IFA Guest Blogger: Kate Swaffer, 2018 Australian Global Leader, 100 Women Of Influence, and Chair & CEO of the Dementia Alliance International writes for the International Federation on Ageing.
As a 49-year-old, married, working mother of two teenage sons, I was initially in deep shock when I was diagnosed with younger onset dementia. Even though I had been a nurse in a dementia unit, I had no idea younger people were diagnosed with dementia. Eleven years on, a lot has happened in the field of dementia, including activism for a rights-based approach and access to the Convention on the Rights of Persons with Disabilities (CRPD). Despite my increasing disabilities, I am still living beyond dementia.
Following diagnosis, I was advised by health care providers and an advocacy organization to “get my end of life affairs in order, to give up work, give up study, and to start attending aged care respite a day a month, to get used to it.” I’ve since Trademarked this as Prescribed Disengagement® [1-2]. Dementia is the only medical condition I know of, where people are not supported to live for as long and as well as possible regardless of the prognosis.
Not one health care professional or advocacy organization advised me dementia is a condition causing cognitive and other disabilities, albeit progressive, and none supported me to live with it using a rehabilitative or disability approach. My university, thankfully, taught me to see the symptoms as disabilities, and even today, still provide me with disability support to continue studying.
Self-prescribing a brain injury style rehabilitation and finding health care professionals who were brave enough to support this has paid huge dividends as I continue to maintain ways to function. It includes physical rehabilitation such as neuro physiotherapy, increased exercise, speech pathology, hydrotherapy, occupational therapy (not just to support my activities of daily living, but actual strategies to support my increasing disabilities), and many other interventions such as improved diet. This approach also reduces my risk of falls and many other comorbidities, therefore also contributing to improved health and well being in general.
Professor Dale Bredesen and others are showing early results of even reversing early Alzheimer’s disease or Mild Cognitive Impairment through lifestyle changes . As I had done many years before, I decided it would be better to continue to live every day as if it is my last, just in case it is, rather than worry about the end stages of dementia. I’ve become an accidental global activist for people with dementia, and whilst I still have breath and can use my voice, I will stand up for our rights, and those of our families.
In 2015, the Organisation for Economic Co-operation and Development (OECD) report Addressing Dementia: The OECD Response  concluded, “Dementia receives the worst care in the developed world”. This is abhorrent, and as an activist for human rights and access to the CRPD for people with dementia, it is my goal to ensure global change. As a co-founder and the current Chair and CEO of Dementia Alliance International , a global organization for people with dementia now in 49 countries, our members are also asking for this change.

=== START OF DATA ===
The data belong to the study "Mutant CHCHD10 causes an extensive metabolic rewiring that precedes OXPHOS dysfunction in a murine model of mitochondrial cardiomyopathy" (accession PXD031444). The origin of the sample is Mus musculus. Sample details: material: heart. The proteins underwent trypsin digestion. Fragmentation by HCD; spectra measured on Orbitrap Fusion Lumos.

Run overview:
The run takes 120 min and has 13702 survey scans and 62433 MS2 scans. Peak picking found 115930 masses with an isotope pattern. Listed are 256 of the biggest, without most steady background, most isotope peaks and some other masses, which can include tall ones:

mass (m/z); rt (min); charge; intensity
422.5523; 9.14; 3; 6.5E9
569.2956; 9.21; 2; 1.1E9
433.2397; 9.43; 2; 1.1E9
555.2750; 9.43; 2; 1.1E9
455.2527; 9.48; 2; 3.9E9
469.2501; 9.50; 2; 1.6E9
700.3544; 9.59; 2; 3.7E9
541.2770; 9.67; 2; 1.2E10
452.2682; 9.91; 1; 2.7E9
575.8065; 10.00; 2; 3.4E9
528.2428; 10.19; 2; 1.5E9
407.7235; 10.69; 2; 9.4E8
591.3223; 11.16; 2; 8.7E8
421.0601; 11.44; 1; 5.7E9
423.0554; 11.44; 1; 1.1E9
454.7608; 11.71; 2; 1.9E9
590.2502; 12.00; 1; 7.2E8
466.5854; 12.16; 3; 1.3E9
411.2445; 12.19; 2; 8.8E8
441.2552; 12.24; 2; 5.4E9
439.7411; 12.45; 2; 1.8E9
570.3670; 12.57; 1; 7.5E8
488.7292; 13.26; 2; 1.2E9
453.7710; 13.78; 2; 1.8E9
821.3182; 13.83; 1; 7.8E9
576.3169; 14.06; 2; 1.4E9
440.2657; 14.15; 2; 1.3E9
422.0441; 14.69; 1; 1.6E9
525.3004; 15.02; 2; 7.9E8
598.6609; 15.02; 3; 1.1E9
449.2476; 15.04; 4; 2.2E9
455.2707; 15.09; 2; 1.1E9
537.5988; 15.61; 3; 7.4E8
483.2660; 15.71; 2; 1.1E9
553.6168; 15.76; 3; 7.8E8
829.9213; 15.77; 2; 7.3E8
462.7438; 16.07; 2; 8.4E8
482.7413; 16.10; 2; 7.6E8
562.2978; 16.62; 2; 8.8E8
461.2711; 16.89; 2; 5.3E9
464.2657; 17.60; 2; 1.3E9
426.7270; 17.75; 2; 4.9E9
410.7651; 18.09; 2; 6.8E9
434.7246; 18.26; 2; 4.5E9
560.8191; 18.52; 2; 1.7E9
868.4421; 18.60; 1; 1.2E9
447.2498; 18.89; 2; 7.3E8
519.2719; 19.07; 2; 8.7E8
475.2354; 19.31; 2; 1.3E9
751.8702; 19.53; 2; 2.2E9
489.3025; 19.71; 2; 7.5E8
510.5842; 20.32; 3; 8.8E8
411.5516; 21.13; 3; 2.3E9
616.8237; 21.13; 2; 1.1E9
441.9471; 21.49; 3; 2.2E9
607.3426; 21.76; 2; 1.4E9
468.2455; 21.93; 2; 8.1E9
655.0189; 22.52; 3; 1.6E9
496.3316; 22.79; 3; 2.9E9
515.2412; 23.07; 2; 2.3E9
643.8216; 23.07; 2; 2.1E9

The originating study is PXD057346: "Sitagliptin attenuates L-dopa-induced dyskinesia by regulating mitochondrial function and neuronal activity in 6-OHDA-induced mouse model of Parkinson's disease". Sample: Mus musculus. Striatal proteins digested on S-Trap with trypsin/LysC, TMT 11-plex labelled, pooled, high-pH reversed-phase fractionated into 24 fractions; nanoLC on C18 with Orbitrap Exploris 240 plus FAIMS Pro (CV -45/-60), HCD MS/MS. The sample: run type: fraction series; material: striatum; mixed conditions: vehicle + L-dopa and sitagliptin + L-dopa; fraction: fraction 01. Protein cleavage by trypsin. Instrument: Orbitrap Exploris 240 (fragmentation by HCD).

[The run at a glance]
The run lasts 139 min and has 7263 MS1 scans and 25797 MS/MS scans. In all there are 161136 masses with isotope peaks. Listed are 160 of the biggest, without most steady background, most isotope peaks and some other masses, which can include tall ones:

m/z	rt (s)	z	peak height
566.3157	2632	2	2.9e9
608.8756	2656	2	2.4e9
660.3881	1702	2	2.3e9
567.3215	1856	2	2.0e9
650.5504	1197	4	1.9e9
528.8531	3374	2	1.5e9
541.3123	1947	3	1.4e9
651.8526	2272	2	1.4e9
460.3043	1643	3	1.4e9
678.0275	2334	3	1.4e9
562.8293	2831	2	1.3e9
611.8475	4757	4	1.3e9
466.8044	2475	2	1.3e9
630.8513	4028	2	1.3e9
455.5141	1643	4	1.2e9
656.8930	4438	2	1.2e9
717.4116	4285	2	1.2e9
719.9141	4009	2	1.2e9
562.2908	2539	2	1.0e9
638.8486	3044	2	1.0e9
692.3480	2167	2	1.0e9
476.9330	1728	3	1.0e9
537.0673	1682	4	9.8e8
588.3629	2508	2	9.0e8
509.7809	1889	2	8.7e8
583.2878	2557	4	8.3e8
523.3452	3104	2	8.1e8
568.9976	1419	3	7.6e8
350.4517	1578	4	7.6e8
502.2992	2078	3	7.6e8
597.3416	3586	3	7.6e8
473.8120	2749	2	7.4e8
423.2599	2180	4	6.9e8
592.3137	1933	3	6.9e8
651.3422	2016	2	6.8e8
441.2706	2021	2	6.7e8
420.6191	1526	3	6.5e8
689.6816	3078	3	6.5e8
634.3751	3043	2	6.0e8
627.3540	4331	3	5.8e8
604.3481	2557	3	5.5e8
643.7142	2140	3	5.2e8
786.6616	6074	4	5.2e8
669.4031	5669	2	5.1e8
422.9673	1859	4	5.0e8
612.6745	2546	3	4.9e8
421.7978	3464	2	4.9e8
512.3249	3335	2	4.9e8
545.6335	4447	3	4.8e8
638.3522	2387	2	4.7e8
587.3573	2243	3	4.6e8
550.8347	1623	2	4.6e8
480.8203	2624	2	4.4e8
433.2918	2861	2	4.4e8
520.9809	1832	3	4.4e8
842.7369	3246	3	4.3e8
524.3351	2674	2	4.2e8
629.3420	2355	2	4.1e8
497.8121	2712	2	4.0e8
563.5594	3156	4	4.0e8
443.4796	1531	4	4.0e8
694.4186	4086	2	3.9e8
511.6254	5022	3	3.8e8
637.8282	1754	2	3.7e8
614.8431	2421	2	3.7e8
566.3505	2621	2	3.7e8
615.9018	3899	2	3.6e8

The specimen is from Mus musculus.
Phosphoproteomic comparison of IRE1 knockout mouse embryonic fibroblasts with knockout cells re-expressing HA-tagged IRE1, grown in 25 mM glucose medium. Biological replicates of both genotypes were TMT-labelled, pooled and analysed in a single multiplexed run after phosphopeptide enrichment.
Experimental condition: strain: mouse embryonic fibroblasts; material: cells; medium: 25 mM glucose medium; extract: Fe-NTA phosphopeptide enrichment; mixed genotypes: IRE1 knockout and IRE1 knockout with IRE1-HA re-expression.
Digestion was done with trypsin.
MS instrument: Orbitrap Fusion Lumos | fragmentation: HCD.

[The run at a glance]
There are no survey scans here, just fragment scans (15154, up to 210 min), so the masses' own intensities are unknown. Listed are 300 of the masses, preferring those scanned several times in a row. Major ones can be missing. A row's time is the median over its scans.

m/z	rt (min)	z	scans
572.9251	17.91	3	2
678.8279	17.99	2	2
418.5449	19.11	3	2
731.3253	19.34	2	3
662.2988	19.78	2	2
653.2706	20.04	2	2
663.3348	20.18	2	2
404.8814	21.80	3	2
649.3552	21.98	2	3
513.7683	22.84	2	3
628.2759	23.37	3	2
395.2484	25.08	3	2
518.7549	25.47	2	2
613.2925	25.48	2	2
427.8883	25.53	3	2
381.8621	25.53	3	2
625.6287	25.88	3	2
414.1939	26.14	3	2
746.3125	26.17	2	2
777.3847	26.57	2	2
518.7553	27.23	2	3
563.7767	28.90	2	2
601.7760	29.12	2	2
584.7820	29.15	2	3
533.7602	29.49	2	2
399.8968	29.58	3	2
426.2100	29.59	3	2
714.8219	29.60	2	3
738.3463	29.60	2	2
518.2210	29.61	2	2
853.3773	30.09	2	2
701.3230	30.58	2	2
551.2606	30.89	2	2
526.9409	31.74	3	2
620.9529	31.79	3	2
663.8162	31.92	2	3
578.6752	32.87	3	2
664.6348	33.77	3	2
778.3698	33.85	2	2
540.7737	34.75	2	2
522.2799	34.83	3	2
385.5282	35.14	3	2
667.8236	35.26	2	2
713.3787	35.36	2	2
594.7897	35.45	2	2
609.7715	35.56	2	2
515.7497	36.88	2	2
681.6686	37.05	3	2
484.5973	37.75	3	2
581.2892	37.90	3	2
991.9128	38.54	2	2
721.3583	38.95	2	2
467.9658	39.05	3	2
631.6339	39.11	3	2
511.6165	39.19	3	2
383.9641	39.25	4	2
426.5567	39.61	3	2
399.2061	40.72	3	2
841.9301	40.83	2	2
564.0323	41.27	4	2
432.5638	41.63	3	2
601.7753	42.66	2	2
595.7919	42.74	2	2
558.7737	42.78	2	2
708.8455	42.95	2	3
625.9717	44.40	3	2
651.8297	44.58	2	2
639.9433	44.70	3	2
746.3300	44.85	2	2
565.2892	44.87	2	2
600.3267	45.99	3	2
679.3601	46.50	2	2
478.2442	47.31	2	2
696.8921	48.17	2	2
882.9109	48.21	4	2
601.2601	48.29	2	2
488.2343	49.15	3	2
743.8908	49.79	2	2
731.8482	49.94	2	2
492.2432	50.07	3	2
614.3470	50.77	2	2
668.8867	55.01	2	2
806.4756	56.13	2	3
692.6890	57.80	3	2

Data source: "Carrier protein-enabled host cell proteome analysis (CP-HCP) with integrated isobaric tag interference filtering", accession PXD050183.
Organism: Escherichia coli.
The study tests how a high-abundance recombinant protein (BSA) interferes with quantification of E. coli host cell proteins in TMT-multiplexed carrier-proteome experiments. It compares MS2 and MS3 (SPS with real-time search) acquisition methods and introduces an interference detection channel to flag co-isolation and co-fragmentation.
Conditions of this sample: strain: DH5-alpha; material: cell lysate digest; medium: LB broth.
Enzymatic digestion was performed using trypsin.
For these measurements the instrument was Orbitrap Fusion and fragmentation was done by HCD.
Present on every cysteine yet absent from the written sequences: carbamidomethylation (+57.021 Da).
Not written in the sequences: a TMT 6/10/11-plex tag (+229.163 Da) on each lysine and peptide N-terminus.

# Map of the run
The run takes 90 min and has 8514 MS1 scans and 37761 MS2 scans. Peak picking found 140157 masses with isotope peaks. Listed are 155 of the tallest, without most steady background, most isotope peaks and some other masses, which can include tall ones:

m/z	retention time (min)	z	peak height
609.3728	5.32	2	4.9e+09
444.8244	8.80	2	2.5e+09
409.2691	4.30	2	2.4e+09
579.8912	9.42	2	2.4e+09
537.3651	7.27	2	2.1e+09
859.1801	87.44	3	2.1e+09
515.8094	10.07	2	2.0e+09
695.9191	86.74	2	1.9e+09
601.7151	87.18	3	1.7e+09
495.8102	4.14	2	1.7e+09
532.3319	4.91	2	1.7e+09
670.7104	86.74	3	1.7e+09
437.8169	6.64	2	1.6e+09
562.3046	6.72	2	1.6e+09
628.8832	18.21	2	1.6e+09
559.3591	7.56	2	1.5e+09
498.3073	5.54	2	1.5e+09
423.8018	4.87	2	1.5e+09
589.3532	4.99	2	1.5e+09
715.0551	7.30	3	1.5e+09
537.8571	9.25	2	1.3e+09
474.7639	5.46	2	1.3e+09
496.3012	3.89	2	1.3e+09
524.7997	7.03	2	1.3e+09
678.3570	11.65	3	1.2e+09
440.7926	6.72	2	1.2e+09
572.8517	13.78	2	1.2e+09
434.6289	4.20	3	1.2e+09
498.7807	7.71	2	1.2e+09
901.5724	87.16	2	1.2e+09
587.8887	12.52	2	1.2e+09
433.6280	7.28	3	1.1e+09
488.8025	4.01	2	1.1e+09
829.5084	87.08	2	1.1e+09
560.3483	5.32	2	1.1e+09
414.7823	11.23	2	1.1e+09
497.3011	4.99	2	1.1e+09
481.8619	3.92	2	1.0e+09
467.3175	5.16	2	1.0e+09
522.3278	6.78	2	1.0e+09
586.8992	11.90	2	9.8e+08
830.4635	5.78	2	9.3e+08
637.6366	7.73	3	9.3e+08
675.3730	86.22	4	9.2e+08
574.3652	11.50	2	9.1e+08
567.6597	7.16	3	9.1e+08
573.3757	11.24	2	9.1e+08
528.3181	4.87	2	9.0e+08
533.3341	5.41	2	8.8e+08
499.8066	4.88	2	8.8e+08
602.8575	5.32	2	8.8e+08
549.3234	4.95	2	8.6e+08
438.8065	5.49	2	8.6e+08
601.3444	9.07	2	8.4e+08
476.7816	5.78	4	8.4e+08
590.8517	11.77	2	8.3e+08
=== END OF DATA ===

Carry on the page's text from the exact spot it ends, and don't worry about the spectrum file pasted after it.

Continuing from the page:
Lack of focus on risk mitigation will also herald an economic cost that not even the rich developed countries are currently able to afford, and the human cost to this on healthy ageing will be profound. The medicalization of dementia, and enduring view of dementia through a 20th century lens, ensures increased dependence and disability. Since the World Health Organisation has clearly defined dementia as “one of the major causes of disability and dependency among older people worldwide” , it is clear the time is now to not only see it this way, but to manage it as a disability, and to support independence and functional capacity for as long as possible.
Personally, I have never had a dream for a ‘dementia free world’ as I believe that is unrealistic, and many others diagnosed with dementia feel the same. Whilst we would all like a cure, we want better care, which includes rehabilitation and support to live with dementia, not only to go home and wait to die from it.
Although dementia is not a normal part of ageing, our risk increases as we age, and I believe it is only with a rights-based approach, where human rights are embedded in national dementia plans (including rehabilitation and reablement), that we have any chance of ensuring healthy ageing for all.
Consider attending the IFA 15th Global Conference on Ageing “Rights Matter” where the importance of functional ability will be discussed in the context of brain and cognitive health under the theme “Enabling Functional Ability.”
To learn more, visit https://ifa2020.org.
References Swaffer, K. (2015). Dementia and Prescribed DisengagementTM. Dementia, 14(1), 3–6. https://doi.org/10.1177/1471301214548136  Swaffer, K. (2014/2015), Reinvesting in a life is the best prescription, Australian Journal of Dementia Care, vol. 3, no 6, 31-32.  Bredesen, D. (2017). The End of Alzheimer’s: The First Program to Prevent and Reverse Cognitive Decline, Vermillion: Random House Publishing, London UK.  The Organisation for Economic Cooperation and Development’s published report of the world’s 38 richest countries (OECD, 2015, Addressing Dementia: The OECD Health Policy Studies, OECD Publishing House, Paris).  Dementia Alliance International, www.infodai.org  World Health Organisation, (2019). Dementia Fact Sheets: Dementia, https://www.who.int/en/news-room/fact-sheets/detail/dementia